A real game changer with this product is the fact that it does not require any refrigeration. It’s a product that’s easy to use, there is no mess, and it can be shipped through the mail. It really is an incredible bait and, most importantly, it catches fish! Other outstanding products from Native Salt Clam include Salty Tongue, Native Muscle, and Guts Chum. Check them out and you will find that the results speak for themselves!
How They’re Made
Large, frozen blocks of hand-shucked, chowder-sized surf clams, caught and processed in the USA, are delivered to Native Salt Clam’s small bait-making facility on the west bank of the Indian River in Sebastian, Florida. After the clams are thawed, they go through a weeks-long process of brining and hard salting in a proprietary salt blend. Then the clams are hand trimmed to remove guts and waste, leaving only the toughest part of the shucked clam: the foot and siphon. Finally, the finished clam is weighed and packed in a convenient, heavy-duty, resealable zip-loc bag.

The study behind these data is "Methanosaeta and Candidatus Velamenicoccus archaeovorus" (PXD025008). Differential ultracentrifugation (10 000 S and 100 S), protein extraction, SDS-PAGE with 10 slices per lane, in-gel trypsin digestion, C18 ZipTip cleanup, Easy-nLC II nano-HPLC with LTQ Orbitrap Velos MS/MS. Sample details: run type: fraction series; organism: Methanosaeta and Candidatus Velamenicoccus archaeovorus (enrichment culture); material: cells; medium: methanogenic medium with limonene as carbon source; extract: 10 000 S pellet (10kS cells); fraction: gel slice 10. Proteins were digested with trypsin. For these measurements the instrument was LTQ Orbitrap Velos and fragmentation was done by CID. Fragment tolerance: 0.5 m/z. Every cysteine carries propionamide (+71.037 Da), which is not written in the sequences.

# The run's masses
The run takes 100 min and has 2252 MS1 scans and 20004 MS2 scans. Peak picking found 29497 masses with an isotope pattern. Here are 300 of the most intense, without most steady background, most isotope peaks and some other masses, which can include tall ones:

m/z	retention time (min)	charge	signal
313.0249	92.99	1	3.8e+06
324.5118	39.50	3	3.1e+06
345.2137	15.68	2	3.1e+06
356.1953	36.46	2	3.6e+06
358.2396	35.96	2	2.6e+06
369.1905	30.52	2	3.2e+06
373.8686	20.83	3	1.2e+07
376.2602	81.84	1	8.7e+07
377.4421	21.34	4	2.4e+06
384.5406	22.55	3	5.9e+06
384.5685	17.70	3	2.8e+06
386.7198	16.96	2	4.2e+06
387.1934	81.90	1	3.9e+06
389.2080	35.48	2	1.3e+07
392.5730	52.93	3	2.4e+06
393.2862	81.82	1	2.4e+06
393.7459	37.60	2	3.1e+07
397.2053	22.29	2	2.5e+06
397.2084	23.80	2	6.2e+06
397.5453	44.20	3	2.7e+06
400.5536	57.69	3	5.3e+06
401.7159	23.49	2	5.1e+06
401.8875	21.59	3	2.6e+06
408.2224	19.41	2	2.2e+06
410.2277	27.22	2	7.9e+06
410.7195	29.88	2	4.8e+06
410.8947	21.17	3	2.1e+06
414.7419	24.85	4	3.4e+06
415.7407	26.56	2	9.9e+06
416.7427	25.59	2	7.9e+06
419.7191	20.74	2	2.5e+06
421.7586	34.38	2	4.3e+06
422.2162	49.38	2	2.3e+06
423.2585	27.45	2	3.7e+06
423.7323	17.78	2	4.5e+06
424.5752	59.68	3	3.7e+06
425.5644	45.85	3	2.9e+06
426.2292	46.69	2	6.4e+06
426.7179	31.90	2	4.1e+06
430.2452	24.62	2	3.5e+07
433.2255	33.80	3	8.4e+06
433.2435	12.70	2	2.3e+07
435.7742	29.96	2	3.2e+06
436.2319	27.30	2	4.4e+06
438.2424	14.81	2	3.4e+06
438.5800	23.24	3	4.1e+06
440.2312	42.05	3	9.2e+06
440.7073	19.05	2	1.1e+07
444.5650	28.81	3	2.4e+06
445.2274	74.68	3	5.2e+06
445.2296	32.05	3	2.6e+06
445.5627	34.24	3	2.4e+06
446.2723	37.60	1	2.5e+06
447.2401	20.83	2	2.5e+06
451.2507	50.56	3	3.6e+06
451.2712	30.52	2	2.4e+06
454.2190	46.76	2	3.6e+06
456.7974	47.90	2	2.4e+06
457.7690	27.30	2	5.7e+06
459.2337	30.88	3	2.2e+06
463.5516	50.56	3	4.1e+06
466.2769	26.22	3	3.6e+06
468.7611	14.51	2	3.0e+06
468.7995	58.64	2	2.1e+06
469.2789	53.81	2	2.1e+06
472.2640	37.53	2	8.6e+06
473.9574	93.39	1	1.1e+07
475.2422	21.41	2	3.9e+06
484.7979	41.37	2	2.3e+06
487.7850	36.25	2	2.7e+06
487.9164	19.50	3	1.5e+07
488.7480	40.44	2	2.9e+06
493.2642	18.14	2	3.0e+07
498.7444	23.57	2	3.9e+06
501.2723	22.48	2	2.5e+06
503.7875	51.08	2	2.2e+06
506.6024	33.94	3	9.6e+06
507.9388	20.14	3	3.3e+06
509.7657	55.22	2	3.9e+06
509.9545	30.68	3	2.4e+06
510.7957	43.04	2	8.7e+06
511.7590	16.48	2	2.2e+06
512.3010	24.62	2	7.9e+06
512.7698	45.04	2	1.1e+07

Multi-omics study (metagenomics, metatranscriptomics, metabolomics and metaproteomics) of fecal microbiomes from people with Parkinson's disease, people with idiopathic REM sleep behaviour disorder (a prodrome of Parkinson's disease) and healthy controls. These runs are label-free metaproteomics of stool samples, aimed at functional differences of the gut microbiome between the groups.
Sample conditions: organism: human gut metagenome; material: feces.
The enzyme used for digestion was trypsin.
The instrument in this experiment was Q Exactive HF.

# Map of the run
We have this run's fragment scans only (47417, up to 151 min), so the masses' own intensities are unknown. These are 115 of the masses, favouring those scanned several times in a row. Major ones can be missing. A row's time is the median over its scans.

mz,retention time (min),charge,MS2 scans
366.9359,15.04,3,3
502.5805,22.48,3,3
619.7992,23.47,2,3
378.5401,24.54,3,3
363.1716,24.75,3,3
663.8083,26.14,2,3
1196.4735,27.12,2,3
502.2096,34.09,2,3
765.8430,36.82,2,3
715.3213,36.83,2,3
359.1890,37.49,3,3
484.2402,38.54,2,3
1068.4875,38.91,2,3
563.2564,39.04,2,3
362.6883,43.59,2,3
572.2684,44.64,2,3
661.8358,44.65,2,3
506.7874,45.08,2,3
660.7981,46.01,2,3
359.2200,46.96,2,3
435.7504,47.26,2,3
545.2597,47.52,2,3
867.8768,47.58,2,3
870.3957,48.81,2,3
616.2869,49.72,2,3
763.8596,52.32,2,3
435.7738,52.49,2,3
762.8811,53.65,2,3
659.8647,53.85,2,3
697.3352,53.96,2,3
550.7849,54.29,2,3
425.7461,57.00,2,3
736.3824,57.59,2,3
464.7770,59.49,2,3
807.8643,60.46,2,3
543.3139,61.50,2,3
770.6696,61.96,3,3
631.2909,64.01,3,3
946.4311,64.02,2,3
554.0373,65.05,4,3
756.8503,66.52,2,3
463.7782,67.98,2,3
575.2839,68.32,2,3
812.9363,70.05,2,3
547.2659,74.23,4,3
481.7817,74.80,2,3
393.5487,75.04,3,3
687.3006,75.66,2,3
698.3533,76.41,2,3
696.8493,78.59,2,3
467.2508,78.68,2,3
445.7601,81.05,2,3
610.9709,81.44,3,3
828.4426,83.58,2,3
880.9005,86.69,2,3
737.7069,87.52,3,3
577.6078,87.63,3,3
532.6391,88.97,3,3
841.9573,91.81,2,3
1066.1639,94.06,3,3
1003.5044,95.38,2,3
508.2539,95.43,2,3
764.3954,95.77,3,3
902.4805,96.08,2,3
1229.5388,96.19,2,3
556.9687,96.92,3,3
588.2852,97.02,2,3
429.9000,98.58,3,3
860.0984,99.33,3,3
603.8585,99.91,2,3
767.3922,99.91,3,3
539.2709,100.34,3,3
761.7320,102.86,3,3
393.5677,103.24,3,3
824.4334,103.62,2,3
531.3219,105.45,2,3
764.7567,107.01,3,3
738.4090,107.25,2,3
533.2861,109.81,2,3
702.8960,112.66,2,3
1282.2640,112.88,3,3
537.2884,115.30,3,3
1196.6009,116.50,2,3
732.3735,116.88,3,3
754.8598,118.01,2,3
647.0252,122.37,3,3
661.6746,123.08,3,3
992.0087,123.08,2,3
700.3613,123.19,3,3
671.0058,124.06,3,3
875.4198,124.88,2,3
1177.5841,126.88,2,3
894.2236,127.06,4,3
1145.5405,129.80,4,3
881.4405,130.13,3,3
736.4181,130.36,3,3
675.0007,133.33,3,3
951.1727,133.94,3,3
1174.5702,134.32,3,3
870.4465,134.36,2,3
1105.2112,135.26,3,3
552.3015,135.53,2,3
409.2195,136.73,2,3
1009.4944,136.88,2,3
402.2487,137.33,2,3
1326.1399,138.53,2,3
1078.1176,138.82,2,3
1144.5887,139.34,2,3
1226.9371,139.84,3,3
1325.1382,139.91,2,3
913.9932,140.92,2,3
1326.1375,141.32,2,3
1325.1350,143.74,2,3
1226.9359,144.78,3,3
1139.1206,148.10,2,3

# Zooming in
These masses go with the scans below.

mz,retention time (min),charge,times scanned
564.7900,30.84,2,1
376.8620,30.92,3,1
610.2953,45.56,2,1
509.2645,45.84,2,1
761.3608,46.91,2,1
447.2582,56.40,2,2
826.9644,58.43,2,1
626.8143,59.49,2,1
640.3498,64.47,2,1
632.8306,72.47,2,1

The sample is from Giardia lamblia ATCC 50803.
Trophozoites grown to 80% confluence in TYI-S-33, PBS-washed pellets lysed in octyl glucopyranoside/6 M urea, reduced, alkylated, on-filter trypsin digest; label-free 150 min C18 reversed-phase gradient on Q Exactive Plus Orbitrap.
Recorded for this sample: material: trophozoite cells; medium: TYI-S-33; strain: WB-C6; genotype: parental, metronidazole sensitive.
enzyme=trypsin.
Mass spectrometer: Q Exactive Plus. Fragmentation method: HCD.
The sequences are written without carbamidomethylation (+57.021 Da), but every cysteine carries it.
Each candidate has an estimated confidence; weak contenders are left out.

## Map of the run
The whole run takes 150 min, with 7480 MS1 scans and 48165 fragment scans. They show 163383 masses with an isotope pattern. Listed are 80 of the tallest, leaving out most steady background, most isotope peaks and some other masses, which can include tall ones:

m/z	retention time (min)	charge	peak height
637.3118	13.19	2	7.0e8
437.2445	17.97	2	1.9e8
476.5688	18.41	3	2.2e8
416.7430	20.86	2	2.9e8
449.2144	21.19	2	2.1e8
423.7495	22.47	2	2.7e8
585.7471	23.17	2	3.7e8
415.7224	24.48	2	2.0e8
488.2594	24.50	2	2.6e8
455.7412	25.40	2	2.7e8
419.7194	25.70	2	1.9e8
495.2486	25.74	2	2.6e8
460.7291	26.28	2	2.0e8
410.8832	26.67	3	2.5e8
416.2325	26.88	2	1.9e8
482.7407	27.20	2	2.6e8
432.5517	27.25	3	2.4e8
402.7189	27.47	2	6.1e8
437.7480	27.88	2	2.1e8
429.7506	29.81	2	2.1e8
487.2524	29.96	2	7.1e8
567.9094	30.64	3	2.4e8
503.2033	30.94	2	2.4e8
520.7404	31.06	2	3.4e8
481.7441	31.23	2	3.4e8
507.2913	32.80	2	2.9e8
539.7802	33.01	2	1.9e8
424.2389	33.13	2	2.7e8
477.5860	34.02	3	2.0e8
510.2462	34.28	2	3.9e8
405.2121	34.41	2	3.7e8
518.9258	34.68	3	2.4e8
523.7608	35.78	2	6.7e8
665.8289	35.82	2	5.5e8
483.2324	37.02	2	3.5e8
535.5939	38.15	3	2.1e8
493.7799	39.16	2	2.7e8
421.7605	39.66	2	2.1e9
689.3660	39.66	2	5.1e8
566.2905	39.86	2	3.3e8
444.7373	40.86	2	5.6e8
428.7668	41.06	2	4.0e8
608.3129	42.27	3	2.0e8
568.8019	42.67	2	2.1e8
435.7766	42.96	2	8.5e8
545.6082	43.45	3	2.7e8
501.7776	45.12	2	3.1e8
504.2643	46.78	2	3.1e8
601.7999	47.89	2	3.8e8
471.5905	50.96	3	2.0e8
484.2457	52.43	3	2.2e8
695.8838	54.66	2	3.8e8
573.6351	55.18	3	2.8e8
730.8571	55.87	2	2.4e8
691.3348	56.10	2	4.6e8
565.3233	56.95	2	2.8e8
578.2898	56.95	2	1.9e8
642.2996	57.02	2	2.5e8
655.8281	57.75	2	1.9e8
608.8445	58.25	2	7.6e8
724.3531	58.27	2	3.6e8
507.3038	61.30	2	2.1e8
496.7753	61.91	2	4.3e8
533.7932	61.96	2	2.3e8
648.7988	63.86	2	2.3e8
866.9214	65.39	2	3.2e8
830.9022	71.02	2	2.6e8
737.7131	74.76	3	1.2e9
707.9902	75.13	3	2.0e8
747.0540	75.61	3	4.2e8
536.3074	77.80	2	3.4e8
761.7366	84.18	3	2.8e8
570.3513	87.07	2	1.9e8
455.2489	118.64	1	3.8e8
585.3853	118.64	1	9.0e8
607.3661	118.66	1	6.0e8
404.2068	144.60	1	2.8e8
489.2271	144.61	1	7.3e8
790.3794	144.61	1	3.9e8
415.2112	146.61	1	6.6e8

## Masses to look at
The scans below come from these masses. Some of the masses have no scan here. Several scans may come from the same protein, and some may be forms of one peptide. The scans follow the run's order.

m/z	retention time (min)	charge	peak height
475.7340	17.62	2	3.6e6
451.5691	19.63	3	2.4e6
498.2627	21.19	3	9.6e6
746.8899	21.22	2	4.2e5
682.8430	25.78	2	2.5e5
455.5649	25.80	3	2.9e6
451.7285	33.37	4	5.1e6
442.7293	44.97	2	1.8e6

Where to Get Them
Native Salt Clam Baits can be purchased in 5oz packages on their website for $9.99 and are also available in a number of local retail locations. If you don’t see them in your neighborhood bait & tackle store, ask them about stocking this awesome fishing product.
Killian Stumpf and Angela Duvall, the partners behind Native Salt Claim Bait, outside their headquarters in Sebastian, FL.
The Man Behind the Clam
Killian grew up with an affection for the water. As a young boy his father would frequently take him to Port Canaveral where they would catch pinfish and feed them to the pelicans. Fully laden scallop trawlers unloading at Captain Ed’s fish house served as an exciting backdrop. That’s where it all started.
As a teenager, Killian landed a job as a deckhand with Barcos Del Mar Seafood Co. on the F.V. Rusty, an aptly named vessel. A few seasons later Killian landed a deckhand spot on the F.V. Michael Anthony, a high liner freezer boat custom built for the Vona Fleet to harvest rock shrimp tails. The Vona Fleet was the first group of fisherman who successfully commercially harvested rock shrimp in the early eighties in partnership with Rodney Thompson of Dixie Crossroads Restaurant in Titusville. Killian enjoyed many seasons working for Capt. Michael Vona along with first mate Joe Crawford. Rock shrimping was the primary game, along with occasional white, brown, and hopper shrimp fishing. He said it was grueling work but he loved it. This is a line of work that would lead him to many other commercial fishing opportunities over the years all throughout the eastern seaboard.